The bar was set very high for Murano
Murano was the restaurant that, like sub-prime lending to the global economy, nearly brought the GLC to its knees.
Our previous outing had been to Le Gavroche, which while unforgettable, had entirely rinsed our financial reserves. So, as fellow GLC-er Gary passed me the baton for next choice of restaurant, the message echoed that of the outgoing Labour Treasury Secretary to his incoming Tory counterpart: “Sorry, there’s no money left”. The remit, therefore, was simple – stay in budget! That’s still £100 a head. It shouldn’t be difficult.
And Murano seemed to fit the bill (no pun intended), without compromising the lofty food standards we were getting used to. Within its walls, Ramsey protege Angela Hartnett creates stunning modern Italian dishes at a keen £65 for 3 courses.
And the food was, we all agreed the following morning, very special indeed. Just don’t ask me for specifics. Like greedy bankers doubling down on derivatives, we abandoned fiscal caution just seconds after sitting down, plumping for 5 courses. Also, like greedy bankers, we bookended our evening with a phalanx of dirty martinis and fine port, with countless bottles of ballsy Italian red in between.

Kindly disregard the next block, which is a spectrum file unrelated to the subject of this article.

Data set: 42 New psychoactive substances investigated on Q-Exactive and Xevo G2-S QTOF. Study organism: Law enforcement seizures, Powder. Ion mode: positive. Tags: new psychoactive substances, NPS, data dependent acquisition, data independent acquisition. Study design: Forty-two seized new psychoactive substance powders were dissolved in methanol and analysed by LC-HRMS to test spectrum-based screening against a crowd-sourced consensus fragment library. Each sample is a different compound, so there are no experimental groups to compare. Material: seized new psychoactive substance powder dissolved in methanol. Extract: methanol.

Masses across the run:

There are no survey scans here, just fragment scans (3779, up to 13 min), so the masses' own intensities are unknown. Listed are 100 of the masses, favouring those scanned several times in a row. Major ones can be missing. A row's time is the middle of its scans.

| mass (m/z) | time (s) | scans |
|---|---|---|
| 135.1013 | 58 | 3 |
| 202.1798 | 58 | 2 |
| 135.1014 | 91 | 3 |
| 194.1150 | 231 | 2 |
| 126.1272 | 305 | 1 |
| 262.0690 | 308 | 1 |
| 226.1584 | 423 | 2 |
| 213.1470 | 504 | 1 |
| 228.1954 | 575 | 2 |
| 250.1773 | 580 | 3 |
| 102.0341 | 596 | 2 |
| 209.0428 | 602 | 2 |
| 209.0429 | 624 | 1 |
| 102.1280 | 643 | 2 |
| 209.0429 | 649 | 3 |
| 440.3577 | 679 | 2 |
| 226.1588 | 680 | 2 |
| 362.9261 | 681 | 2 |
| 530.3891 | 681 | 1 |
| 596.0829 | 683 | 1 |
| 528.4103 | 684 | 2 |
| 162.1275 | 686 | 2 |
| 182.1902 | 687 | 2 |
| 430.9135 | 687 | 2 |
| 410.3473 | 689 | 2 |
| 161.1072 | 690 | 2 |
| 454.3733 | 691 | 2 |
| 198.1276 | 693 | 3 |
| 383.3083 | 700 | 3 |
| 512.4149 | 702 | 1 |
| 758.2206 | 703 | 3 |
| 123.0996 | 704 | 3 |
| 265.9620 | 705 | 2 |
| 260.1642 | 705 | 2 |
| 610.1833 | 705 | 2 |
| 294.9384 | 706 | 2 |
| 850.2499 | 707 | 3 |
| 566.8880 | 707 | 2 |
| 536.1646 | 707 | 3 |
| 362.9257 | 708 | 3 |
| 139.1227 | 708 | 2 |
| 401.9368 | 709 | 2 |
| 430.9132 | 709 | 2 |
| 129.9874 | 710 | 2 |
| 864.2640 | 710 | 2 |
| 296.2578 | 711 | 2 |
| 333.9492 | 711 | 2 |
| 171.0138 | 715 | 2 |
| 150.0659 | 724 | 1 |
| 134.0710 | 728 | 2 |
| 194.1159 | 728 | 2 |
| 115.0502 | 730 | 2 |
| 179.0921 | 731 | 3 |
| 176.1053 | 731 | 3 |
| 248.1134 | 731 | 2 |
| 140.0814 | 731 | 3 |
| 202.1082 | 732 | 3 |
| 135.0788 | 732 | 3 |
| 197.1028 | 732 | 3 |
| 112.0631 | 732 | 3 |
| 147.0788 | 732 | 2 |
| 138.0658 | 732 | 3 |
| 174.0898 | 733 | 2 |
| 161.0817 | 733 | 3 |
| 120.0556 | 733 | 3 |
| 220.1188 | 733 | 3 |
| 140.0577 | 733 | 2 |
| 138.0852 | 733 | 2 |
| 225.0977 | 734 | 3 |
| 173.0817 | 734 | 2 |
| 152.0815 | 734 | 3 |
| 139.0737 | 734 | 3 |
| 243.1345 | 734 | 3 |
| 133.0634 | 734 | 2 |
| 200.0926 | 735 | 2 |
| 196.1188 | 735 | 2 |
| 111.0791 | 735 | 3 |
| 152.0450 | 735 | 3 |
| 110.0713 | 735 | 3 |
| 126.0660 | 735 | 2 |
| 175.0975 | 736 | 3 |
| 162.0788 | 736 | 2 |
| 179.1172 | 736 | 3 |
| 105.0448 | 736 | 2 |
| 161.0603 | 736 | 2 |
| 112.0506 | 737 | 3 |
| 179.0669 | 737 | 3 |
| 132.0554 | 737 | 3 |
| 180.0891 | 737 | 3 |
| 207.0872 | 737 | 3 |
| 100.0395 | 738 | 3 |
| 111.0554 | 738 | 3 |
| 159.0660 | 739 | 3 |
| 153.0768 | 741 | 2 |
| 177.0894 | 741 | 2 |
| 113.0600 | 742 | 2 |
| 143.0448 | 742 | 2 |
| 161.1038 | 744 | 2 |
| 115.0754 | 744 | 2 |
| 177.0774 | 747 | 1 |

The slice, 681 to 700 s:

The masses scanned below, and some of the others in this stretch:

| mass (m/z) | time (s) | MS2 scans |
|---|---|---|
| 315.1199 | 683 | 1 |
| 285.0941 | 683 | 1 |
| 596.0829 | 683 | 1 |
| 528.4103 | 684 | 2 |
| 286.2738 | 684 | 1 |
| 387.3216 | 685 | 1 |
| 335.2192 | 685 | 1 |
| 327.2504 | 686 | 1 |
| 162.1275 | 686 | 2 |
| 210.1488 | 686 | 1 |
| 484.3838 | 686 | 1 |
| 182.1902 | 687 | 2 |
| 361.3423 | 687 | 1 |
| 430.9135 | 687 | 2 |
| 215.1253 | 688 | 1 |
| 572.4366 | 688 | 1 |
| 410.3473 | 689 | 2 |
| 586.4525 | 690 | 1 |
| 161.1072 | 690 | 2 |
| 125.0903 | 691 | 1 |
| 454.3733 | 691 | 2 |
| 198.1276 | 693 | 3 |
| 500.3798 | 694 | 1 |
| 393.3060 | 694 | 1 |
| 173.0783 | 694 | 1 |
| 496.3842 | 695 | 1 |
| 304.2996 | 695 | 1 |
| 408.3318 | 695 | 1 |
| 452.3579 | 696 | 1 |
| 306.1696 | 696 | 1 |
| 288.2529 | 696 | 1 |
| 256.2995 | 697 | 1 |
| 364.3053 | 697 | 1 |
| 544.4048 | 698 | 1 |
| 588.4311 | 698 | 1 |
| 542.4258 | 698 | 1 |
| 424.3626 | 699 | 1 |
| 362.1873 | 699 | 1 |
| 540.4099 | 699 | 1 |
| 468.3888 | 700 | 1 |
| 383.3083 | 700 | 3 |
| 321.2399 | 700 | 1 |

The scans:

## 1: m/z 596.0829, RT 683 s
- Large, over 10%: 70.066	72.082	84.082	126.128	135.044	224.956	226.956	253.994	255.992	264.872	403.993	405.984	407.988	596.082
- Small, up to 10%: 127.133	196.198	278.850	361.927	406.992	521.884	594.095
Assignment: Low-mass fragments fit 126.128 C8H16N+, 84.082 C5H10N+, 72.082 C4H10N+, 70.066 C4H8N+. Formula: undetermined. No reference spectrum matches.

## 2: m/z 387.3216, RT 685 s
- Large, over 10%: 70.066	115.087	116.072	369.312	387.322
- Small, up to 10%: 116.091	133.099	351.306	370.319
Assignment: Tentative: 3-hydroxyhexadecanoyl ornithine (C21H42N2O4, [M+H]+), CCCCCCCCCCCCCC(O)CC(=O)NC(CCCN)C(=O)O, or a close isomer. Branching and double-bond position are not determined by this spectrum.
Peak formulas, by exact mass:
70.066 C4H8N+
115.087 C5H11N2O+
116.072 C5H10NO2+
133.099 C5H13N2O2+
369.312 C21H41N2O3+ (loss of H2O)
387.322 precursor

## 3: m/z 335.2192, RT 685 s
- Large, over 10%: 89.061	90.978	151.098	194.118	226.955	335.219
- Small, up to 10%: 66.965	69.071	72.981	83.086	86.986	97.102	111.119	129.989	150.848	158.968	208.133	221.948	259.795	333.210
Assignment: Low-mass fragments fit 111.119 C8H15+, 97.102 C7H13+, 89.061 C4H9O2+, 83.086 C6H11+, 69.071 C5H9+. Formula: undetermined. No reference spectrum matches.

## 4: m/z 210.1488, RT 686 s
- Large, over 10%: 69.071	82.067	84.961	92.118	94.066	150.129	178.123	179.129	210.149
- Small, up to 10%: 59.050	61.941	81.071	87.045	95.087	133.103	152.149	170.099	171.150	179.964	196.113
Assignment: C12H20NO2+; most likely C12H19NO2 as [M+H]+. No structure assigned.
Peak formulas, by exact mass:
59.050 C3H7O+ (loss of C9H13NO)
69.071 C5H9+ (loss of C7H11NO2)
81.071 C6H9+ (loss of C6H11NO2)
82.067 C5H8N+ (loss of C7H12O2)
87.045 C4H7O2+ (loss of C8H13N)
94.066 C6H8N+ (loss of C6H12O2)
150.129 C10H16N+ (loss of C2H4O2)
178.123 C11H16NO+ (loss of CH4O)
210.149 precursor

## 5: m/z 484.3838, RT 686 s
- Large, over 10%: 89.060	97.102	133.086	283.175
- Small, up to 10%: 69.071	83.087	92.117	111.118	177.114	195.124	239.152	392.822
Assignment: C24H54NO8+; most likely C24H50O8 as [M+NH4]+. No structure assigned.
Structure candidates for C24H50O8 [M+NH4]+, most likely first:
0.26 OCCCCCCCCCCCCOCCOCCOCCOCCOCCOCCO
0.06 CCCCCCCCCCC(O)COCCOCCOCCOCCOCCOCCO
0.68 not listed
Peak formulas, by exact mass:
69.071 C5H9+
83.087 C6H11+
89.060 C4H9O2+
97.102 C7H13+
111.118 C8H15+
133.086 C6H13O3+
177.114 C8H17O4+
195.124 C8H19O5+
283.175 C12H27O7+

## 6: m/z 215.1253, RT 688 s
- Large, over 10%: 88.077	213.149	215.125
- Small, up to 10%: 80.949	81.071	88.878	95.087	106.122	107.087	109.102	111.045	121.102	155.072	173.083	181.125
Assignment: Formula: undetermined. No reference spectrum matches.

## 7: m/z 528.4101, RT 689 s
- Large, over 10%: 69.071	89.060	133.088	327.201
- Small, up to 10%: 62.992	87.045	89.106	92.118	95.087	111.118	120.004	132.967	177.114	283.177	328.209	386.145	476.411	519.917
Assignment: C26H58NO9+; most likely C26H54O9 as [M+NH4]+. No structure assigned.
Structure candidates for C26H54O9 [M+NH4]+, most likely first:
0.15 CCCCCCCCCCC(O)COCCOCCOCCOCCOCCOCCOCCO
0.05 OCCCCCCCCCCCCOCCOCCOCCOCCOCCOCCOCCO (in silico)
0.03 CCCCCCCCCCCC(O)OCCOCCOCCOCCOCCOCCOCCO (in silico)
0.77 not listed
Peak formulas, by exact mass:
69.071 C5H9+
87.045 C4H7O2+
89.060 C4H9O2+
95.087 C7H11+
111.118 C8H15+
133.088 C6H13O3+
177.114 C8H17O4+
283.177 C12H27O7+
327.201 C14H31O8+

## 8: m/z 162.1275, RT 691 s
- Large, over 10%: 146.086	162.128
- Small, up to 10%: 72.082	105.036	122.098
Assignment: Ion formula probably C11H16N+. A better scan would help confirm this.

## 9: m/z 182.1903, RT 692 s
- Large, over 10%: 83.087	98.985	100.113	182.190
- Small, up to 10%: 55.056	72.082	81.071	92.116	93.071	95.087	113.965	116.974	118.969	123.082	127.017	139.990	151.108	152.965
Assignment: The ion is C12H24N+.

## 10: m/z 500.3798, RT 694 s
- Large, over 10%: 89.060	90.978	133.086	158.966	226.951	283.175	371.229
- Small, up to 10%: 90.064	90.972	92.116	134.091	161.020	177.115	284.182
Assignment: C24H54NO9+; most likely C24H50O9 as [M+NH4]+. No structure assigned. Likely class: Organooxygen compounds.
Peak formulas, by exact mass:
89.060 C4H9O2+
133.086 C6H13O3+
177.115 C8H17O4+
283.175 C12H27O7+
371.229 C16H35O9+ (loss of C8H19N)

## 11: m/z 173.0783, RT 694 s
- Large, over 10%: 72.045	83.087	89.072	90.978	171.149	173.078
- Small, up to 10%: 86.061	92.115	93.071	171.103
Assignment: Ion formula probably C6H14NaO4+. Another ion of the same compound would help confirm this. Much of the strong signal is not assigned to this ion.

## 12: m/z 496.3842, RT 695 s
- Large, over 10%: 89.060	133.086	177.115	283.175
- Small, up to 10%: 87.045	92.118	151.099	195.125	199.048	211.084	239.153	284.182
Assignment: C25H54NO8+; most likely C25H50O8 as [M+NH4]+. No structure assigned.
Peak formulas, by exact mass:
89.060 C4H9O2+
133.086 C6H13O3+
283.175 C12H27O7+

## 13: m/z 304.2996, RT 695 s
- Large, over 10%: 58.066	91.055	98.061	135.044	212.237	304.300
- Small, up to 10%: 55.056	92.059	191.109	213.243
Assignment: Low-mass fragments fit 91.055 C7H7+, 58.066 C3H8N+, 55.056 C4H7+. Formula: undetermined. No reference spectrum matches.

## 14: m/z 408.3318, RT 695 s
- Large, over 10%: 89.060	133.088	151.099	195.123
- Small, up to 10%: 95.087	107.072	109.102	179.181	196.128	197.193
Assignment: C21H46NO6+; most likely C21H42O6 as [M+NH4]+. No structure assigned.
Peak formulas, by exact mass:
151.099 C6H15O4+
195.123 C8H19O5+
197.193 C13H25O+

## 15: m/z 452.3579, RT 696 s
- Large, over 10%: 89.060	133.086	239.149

Fine Italian dining
I can recall some punchy John Dory, some delicately executed lamb, I think a rosewater pannacotta, and, perhaps most surprisingly, I remember that we stumbled en masse into the kitchen, at the invitation of our quite fantastic waitress to meet Angela herself, who gave us far more time and attention than we probably warranted.
We tramped back to our table, all aglow with good-will only to be presented with the kind of bill that brought the Greek population out onto the streets. Unlike the Greeks though, we couldn’t just turn to Germany and ask if they could lend us a few hundred quid to tide us over until pay day. So, we all had to dip into our own pockets, spend the family housekeeping and, the following morning, explain it to/ hide it from the wives.
Still, when all’s said and done, four hours sitting in Murano, eating, imbibing and denying financial reality was totally worth the subsequent austerity. Much like the fun times leading up to the global financial crisis. Wouldn’t change a thing. Metaphor over.
20 Queen Street
020 7495 1127
We spent: £84 p.p.
Nearest tube: Green Park